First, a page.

Geography of focus (500 characters)

The idea targets refugees living in Katsikas Camp in Ioannina, Greece. Katsikas Camp hosts approximately 1,000 people from Syria, Kuwait, Somalia, Iraqi Kurdistan, Afghanistan, and several other countries. During meetings with community members, we learned gaps in services are wide and include for employment for men and women and very limited to no opportunities for young children, despite the desire and needs of the community.

Building Bridges: What bridge does your idea build between people on the move and neighbors towards a shared future of stability and promise? (500 characters)

The way in which iACT engages and brings together community members to adapt and implement Little Ripples builds community buy-in, trust, relationships, and bonds. Little Ripples approach focuses on how the community members feel, how they are included, how they are heard, that they gain immediate skills and tools for self-care and to bring to their home, family, and employability, and begin to imagine their roles as educators and leaders with others in their community for a shared future.

What human need is your idea solving for? (1,000 characters)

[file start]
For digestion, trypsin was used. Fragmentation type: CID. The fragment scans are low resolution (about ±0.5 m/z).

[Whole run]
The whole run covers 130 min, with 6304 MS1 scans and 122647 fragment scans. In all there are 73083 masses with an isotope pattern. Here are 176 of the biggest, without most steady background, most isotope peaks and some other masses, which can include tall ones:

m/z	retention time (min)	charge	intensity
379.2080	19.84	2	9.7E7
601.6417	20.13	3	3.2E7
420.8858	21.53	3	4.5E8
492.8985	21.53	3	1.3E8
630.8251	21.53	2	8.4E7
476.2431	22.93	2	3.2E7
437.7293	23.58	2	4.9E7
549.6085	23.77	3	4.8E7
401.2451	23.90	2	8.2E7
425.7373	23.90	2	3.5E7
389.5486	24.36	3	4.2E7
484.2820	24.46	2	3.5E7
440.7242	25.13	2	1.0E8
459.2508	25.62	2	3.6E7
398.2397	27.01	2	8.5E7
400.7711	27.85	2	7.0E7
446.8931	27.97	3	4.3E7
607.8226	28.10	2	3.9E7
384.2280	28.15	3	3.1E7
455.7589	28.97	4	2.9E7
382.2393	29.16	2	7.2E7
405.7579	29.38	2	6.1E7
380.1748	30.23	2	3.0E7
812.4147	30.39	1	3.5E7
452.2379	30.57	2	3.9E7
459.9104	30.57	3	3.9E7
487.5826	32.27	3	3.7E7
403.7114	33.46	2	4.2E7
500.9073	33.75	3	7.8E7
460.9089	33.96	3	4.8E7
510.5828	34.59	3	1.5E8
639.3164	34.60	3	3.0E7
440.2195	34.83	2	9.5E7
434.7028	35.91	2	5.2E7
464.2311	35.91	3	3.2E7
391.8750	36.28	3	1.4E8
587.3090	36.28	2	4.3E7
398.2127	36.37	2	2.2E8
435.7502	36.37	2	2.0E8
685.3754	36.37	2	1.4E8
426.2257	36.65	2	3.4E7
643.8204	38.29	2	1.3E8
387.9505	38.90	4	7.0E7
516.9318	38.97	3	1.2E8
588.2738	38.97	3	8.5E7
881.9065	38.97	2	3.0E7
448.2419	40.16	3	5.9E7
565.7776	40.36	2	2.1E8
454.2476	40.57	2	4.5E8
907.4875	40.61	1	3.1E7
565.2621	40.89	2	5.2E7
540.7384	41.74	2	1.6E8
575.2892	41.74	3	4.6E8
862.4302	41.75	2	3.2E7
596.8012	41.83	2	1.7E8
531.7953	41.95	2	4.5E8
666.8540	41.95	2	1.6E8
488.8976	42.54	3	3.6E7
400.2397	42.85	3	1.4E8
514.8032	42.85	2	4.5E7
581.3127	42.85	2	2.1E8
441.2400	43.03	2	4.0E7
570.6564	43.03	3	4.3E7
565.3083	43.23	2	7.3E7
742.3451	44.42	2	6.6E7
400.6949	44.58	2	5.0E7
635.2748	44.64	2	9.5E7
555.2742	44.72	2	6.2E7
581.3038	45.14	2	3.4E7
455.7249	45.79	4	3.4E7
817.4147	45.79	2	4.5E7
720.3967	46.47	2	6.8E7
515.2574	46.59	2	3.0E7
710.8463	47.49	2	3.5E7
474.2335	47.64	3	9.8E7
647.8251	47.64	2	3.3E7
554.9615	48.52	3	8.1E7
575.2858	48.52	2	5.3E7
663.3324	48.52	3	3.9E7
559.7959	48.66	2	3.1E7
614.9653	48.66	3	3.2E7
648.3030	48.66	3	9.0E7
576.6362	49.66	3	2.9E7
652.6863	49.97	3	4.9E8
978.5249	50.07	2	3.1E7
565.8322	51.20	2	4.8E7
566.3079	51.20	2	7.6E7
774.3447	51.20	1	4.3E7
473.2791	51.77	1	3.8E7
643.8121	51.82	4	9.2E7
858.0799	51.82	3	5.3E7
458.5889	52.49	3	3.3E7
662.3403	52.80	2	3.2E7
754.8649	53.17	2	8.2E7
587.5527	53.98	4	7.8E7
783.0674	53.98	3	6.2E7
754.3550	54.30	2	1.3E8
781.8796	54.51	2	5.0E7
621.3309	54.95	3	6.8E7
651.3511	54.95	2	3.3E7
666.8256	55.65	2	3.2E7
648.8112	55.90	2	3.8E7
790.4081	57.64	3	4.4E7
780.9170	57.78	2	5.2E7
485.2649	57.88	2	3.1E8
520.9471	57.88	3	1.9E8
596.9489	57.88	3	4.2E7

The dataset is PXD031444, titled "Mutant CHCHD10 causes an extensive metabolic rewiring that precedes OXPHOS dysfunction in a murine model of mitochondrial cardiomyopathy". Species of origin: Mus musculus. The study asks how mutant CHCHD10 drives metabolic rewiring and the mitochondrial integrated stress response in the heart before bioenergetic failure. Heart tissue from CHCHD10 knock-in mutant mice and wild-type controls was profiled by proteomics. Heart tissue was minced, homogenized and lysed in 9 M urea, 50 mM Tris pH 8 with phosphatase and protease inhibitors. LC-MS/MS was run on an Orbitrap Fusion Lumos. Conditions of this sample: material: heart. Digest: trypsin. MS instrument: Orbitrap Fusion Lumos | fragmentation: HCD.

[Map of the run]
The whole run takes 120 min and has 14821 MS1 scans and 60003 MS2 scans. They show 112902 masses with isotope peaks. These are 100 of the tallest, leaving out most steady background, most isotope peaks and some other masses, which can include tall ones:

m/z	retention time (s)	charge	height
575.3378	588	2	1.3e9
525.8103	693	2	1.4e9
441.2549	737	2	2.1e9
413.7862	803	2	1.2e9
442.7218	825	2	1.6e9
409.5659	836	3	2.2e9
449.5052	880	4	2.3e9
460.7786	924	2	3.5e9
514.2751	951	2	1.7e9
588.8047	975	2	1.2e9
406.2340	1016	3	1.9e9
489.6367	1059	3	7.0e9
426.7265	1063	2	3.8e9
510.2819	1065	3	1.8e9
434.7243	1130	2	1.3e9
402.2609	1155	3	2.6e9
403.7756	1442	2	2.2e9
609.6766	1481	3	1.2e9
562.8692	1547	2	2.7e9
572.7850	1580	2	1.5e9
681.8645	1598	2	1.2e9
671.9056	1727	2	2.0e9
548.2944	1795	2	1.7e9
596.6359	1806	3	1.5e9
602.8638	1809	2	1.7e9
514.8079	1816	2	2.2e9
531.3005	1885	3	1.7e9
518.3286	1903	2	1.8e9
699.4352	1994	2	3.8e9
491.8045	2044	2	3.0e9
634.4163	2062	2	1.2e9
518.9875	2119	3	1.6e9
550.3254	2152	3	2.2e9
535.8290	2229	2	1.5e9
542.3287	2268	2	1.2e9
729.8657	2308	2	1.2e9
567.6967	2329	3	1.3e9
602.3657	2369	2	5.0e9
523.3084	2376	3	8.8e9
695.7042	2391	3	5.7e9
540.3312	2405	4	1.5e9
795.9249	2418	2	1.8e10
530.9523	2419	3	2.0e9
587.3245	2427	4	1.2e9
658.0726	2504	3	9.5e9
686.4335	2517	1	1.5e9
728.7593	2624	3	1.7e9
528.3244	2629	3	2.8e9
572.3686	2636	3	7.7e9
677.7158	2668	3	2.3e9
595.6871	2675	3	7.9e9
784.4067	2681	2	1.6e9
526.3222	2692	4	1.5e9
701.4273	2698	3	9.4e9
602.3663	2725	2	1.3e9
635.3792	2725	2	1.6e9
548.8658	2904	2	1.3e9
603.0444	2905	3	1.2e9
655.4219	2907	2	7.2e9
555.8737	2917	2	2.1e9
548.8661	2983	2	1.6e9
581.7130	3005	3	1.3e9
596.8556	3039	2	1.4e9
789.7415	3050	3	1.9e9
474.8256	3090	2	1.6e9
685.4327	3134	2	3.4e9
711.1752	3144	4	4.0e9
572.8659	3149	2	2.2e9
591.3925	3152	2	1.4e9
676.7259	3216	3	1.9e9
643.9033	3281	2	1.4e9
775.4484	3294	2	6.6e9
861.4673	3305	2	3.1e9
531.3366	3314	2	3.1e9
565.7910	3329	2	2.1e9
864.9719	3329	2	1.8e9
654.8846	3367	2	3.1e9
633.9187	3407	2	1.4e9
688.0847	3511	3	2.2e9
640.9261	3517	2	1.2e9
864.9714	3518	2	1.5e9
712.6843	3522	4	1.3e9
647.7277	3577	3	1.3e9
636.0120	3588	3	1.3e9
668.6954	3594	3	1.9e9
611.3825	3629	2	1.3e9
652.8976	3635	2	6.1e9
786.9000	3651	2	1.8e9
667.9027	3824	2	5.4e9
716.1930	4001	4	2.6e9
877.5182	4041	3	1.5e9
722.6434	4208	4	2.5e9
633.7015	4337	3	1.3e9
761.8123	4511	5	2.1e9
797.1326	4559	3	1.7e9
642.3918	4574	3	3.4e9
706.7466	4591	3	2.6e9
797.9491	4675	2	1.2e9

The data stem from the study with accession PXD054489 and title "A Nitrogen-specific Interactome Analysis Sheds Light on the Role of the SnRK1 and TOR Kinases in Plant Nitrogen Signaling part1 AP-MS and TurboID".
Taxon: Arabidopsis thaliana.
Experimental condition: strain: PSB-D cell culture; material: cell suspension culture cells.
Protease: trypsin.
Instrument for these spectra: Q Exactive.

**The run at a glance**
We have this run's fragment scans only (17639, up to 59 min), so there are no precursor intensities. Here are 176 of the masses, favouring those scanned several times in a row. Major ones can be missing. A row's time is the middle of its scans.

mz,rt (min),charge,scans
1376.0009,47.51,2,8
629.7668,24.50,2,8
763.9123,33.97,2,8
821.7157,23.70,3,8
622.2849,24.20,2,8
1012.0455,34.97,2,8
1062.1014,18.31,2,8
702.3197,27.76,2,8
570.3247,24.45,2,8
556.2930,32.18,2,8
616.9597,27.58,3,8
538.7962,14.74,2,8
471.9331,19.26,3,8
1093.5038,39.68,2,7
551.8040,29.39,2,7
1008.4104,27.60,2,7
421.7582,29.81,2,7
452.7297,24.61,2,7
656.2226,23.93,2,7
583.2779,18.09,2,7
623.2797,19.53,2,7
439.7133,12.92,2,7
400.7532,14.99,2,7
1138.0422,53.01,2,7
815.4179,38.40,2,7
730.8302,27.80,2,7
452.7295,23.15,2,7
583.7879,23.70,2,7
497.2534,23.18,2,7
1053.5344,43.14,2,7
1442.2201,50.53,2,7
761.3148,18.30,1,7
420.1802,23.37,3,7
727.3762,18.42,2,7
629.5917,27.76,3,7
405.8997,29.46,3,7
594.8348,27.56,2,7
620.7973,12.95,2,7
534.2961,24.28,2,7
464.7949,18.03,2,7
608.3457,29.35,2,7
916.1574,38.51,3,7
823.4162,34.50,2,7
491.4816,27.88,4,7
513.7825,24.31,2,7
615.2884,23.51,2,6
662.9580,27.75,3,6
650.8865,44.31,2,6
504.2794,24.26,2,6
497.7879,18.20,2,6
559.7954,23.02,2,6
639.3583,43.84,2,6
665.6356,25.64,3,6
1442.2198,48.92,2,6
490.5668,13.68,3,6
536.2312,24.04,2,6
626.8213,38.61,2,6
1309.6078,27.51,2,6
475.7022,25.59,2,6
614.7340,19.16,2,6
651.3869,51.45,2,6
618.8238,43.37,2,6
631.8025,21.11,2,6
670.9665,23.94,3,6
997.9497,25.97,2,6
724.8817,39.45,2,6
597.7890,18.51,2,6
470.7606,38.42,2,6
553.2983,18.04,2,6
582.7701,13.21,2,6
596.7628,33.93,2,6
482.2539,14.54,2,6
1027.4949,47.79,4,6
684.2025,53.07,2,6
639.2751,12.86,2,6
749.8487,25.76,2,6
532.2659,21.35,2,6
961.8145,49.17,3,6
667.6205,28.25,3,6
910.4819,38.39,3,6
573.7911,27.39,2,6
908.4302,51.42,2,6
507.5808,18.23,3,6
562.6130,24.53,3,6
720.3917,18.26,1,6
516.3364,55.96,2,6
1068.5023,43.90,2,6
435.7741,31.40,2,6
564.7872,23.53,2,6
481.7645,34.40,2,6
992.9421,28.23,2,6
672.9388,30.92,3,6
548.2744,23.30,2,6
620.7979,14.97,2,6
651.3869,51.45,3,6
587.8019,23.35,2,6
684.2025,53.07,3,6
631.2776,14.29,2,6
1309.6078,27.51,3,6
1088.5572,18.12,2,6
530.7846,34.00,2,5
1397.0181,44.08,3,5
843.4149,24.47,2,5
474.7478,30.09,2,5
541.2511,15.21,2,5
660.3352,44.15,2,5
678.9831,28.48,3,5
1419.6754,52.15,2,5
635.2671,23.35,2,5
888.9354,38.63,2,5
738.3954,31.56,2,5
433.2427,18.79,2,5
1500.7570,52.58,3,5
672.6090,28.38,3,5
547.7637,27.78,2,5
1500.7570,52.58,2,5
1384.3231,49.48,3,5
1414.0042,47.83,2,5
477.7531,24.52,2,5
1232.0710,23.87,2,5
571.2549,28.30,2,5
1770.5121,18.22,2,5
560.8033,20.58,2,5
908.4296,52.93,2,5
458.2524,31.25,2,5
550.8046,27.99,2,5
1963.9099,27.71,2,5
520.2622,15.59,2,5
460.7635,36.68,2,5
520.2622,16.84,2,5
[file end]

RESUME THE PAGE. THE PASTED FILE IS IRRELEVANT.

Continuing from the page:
Little Ripples program goes beyond meeting the basic needs by applying a trauma-informed approach: Compassionate listening: Little Ripples model begins with listening and creating purposeful spaces where individuals can share. Helping to restore dignity by listening is essential for individuals and communities to recover from the effects of trauma to live more joyful and dignified lives. Mindfulness and choice: By integrating tools like mindfulness and mindful movement into Little Ripples, choice can be reclaimed by an individual and the community. Restoring relationships and community: Central to restoring a person’s well-being is rebuilding relationships and community. Little Ripples offers opportunities for communities affected by trauma to gather, learn, work, and grow together. Purpose: Purpose, participation, and contribution are some of the universal human needs. Little Ripples integrates that understanding by co-creating opportunities for individuals to move forward.